Physical features, such as height and broad shield chest are more common physical features, along with clinical issues of frequent ear infections, learning challenges, and delayed onset of puberty.
Diagnosing TS is relatively simple at all stages of life. The gold standard during pregnancy is an amniocentesis and after birth the karyotype blood test. There are other diagnostic tests but these two tests have proven most reliable. Learn more about DIAGNOSING
Some of the More Common Symptoms of Turner Syndrome
These are some of the possible common indications or symptoms found in girls and women with Turner Syndrome. A syndrome is a cluster of recognizable traits or abnormalities that tend to occur together and are associated with a specific disease or disorder.
Unlike other syndromes, TS may be difficult to recognize. It takes highly observant caregivers and providers to connect symptoms that can lead to a diagnosis of Turner Syndrome.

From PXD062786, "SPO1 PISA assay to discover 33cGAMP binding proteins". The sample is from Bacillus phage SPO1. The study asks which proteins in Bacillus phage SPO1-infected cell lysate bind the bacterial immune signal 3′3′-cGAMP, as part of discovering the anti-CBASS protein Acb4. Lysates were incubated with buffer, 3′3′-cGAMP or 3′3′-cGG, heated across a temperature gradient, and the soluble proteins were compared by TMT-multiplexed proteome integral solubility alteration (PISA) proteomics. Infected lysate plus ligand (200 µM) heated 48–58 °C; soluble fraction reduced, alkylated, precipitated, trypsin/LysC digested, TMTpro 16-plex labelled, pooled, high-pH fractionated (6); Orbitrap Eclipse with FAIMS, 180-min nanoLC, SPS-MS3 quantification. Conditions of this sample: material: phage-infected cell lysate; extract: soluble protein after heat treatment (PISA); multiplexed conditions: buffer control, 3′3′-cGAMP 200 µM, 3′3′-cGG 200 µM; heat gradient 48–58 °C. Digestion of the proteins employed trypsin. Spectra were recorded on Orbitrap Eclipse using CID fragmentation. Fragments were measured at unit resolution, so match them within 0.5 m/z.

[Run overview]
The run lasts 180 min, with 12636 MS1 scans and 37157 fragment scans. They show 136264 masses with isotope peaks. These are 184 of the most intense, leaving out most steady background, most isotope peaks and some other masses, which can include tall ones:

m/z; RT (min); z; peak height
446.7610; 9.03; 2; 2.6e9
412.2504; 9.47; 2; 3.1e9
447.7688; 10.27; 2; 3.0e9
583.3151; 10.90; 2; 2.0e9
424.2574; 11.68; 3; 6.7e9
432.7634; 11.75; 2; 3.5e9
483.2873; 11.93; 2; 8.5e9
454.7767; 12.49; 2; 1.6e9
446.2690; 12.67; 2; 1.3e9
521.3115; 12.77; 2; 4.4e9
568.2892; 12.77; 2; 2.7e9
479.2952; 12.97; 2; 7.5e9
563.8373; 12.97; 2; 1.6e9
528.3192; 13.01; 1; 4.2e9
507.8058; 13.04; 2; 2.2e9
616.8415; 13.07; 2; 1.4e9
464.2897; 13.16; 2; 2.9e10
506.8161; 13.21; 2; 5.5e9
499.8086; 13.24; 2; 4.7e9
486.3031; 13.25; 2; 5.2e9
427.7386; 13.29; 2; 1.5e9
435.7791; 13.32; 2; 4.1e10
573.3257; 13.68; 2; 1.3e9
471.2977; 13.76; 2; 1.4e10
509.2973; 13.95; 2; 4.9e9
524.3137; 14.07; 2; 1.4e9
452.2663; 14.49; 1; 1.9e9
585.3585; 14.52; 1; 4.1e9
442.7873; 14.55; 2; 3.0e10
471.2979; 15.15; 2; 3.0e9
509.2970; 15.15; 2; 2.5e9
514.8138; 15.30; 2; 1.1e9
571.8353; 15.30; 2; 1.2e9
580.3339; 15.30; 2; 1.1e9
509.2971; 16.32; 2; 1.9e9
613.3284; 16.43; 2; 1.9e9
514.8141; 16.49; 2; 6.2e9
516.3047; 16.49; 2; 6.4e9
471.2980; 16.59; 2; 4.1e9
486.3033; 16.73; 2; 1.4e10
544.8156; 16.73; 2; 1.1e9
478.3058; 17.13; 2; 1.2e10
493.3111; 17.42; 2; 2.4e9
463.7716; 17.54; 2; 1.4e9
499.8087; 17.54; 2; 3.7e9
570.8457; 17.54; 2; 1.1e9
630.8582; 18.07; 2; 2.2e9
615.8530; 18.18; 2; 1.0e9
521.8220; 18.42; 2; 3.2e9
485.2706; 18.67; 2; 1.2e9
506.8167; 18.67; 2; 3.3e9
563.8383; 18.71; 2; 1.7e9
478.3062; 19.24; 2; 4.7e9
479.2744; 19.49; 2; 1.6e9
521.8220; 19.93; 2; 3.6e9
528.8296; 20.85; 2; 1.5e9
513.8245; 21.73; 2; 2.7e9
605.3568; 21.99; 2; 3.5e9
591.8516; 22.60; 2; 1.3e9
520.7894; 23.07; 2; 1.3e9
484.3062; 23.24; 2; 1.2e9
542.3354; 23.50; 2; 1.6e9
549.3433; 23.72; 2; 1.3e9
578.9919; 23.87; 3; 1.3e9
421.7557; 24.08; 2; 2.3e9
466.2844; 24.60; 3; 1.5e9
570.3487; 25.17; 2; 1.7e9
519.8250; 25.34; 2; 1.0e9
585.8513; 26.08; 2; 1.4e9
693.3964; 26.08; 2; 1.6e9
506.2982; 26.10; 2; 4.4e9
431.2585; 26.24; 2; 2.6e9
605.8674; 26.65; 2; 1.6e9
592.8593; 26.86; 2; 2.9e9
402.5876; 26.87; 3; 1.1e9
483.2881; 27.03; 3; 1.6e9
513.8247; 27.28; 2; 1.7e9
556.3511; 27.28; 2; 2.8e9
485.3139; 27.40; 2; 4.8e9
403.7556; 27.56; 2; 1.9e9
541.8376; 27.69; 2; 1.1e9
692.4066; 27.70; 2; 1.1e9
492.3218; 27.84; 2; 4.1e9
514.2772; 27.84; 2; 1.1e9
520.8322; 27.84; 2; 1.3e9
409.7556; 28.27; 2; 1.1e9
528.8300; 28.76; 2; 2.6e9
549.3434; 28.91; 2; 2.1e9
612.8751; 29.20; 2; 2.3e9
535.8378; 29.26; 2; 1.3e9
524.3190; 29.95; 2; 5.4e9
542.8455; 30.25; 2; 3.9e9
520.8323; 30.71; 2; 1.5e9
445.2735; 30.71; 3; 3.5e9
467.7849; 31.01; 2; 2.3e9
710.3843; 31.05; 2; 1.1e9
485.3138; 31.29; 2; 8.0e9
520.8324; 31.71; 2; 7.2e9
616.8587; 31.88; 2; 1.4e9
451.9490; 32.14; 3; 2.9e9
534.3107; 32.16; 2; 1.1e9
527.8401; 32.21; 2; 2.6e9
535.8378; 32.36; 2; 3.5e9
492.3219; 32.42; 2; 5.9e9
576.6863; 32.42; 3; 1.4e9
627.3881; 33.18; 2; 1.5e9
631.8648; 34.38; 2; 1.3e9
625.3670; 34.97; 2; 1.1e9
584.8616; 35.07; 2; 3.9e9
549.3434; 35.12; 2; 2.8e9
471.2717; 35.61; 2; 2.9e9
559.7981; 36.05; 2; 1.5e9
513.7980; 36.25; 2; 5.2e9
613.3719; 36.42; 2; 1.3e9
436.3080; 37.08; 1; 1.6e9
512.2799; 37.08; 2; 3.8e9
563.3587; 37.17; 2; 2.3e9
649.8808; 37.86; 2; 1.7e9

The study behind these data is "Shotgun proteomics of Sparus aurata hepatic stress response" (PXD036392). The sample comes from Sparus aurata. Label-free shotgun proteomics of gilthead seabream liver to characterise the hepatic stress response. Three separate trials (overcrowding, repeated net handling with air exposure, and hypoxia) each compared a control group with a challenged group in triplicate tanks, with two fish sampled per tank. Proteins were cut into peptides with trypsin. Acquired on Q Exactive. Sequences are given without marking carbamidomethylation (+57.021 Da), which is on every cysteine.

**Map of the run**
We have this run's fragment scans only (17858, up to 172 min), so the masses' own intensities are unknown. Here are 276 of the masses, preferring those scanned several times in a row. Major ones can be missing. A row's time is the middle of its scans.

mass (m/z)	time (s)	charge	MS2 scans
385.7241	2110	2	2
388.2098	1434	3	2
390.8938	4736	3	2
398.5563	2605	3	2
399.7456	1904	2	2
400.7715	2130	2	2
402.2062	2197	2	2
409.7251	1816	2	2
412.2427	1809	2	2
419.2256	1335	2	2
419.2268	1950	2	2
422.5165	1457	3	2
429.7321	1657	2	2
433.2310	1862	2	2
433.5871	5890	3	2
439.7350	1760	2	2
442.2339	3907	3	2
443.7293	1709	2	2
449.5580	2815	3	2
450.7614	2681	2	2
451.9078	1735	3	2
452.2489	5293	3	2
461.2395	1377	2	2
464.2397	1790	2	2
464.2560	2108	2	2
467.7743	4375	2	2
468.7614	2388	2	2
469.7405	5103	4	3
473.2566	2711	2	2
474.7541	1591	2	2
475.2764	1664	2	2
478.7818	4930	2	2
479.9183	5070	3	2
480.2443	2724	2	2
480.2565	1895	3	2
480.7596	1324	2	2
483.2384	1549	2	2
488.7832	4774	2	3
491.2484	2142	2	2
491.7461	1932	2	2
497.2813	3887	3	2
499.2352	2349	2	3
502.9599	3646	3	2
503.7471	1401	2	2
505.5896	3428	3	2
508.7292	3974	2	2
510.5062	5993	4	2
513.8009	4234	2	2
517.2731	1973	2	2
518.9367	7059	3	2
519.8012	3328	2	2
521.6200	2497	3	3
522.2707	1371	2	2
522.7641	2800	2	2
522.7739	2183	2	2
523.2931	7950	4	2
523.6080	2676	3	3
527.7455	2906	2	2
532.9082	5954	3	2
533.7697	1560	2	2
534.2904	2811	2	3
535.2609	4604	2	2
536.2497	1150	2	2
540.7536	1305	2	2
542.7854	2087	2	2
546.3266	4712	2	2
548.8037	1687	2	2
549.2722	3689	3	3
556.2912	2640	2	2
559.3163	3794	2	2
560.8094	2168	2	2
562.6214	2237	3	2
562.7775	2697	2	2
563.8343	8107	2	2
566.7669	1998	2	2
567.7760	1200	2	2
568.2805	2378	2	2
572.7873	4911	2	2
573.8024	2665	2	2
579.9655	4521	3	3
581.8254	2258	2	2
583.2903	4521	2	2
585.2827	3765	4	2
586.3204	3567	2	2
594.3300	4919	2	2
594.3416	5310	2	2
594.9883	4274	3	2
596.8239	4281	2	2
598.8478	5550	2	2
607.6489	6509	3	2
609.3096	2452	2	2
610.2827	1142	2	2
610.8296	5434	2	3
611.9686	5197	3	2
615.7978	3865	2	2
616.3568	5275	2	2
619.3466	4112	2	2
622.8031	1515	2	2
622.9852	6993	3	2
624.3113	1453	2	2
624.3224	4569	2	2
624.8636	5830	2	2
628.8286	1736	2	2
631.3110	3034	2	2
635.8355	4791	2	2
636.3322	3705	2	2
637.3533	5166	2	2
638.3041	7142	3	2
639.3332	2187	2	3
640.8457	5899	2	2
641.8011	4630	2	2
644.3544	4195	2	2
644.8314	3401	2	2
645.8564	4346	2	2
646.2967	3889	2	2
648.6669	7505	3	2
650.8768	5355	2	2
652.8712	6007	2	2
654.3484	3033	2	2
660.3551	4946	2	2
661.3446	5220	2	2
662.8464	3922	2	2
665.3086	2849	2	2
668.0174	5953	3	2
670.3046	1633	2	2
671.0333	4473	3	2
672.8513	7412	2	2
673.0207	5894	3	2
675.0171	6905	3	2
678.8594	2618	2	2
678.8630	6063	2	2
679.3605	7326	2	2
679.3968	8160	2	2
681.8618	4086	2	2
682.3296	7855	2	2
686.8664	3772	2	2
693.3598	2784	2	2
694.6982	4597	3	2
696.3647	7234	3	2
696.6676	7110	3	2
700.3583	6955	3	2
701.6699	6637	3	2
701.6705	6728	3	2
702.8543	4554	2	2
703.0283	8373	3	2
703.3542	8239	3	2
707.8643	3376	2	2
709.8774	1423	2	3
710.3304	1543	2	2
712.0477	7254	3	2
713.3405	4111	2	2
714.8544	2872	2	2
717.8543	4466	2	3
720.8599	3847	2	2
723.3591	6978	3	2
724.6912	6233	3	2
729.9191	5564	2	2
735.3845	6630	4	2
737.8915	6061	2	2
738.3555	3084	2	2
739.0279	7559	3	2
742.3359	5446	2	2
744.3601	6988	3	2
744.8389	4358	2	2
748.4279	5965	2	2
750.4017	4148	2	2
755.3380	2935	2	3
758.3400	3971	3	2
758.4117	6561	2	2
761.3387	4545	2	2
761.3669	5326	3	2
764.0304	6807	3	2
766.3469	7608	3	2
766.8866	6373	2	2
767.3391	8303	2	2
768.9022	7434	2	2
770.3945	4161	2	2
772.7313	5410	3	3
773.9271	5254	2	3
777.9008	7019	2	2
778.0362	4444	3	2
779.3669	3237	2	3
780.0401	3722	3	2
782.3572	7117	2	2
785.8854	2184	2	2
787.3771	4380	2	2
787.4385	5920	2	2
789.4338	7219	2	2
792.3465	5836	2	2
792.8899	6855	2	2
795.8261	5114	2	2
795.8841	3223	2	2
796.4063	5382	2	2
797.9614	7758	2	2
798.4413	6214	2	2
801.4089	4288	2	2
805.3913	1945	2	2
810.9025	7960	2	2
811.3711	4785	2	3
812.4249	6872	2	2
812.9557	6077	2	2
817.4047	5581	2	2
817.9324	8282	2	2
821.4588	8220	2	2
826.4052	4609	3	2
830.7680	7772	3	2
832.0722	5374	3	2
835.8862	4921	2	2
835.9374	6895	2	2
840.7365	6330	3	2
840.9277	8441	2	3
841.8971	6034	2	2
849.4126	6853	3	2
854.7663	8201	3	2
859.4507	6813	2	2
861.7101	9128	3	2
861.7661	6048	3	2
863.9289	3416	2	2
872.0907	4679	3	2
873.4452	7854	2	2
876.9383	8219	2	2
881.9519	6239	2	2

Every person will be affected uniquely with only some of the symptoms.
Symptoms by Life Stage
- Infants: small size, puffy hands and feet, extra neck skin folds, heart abnormalities, feeding difficulties
- Children: small size in relation to peers, below the “normal” growth chart for both height and weight, ear infections, hearing problems, learning difficulties
- Teens: small stature, delayed puberty with no breast tissue development or menses, social issues
- Adults: small stature, menstrual cycle irregularities, infertility, hearing issues, heart problems, hypertension, hypothyroidism, type II diabetes, osteoporosis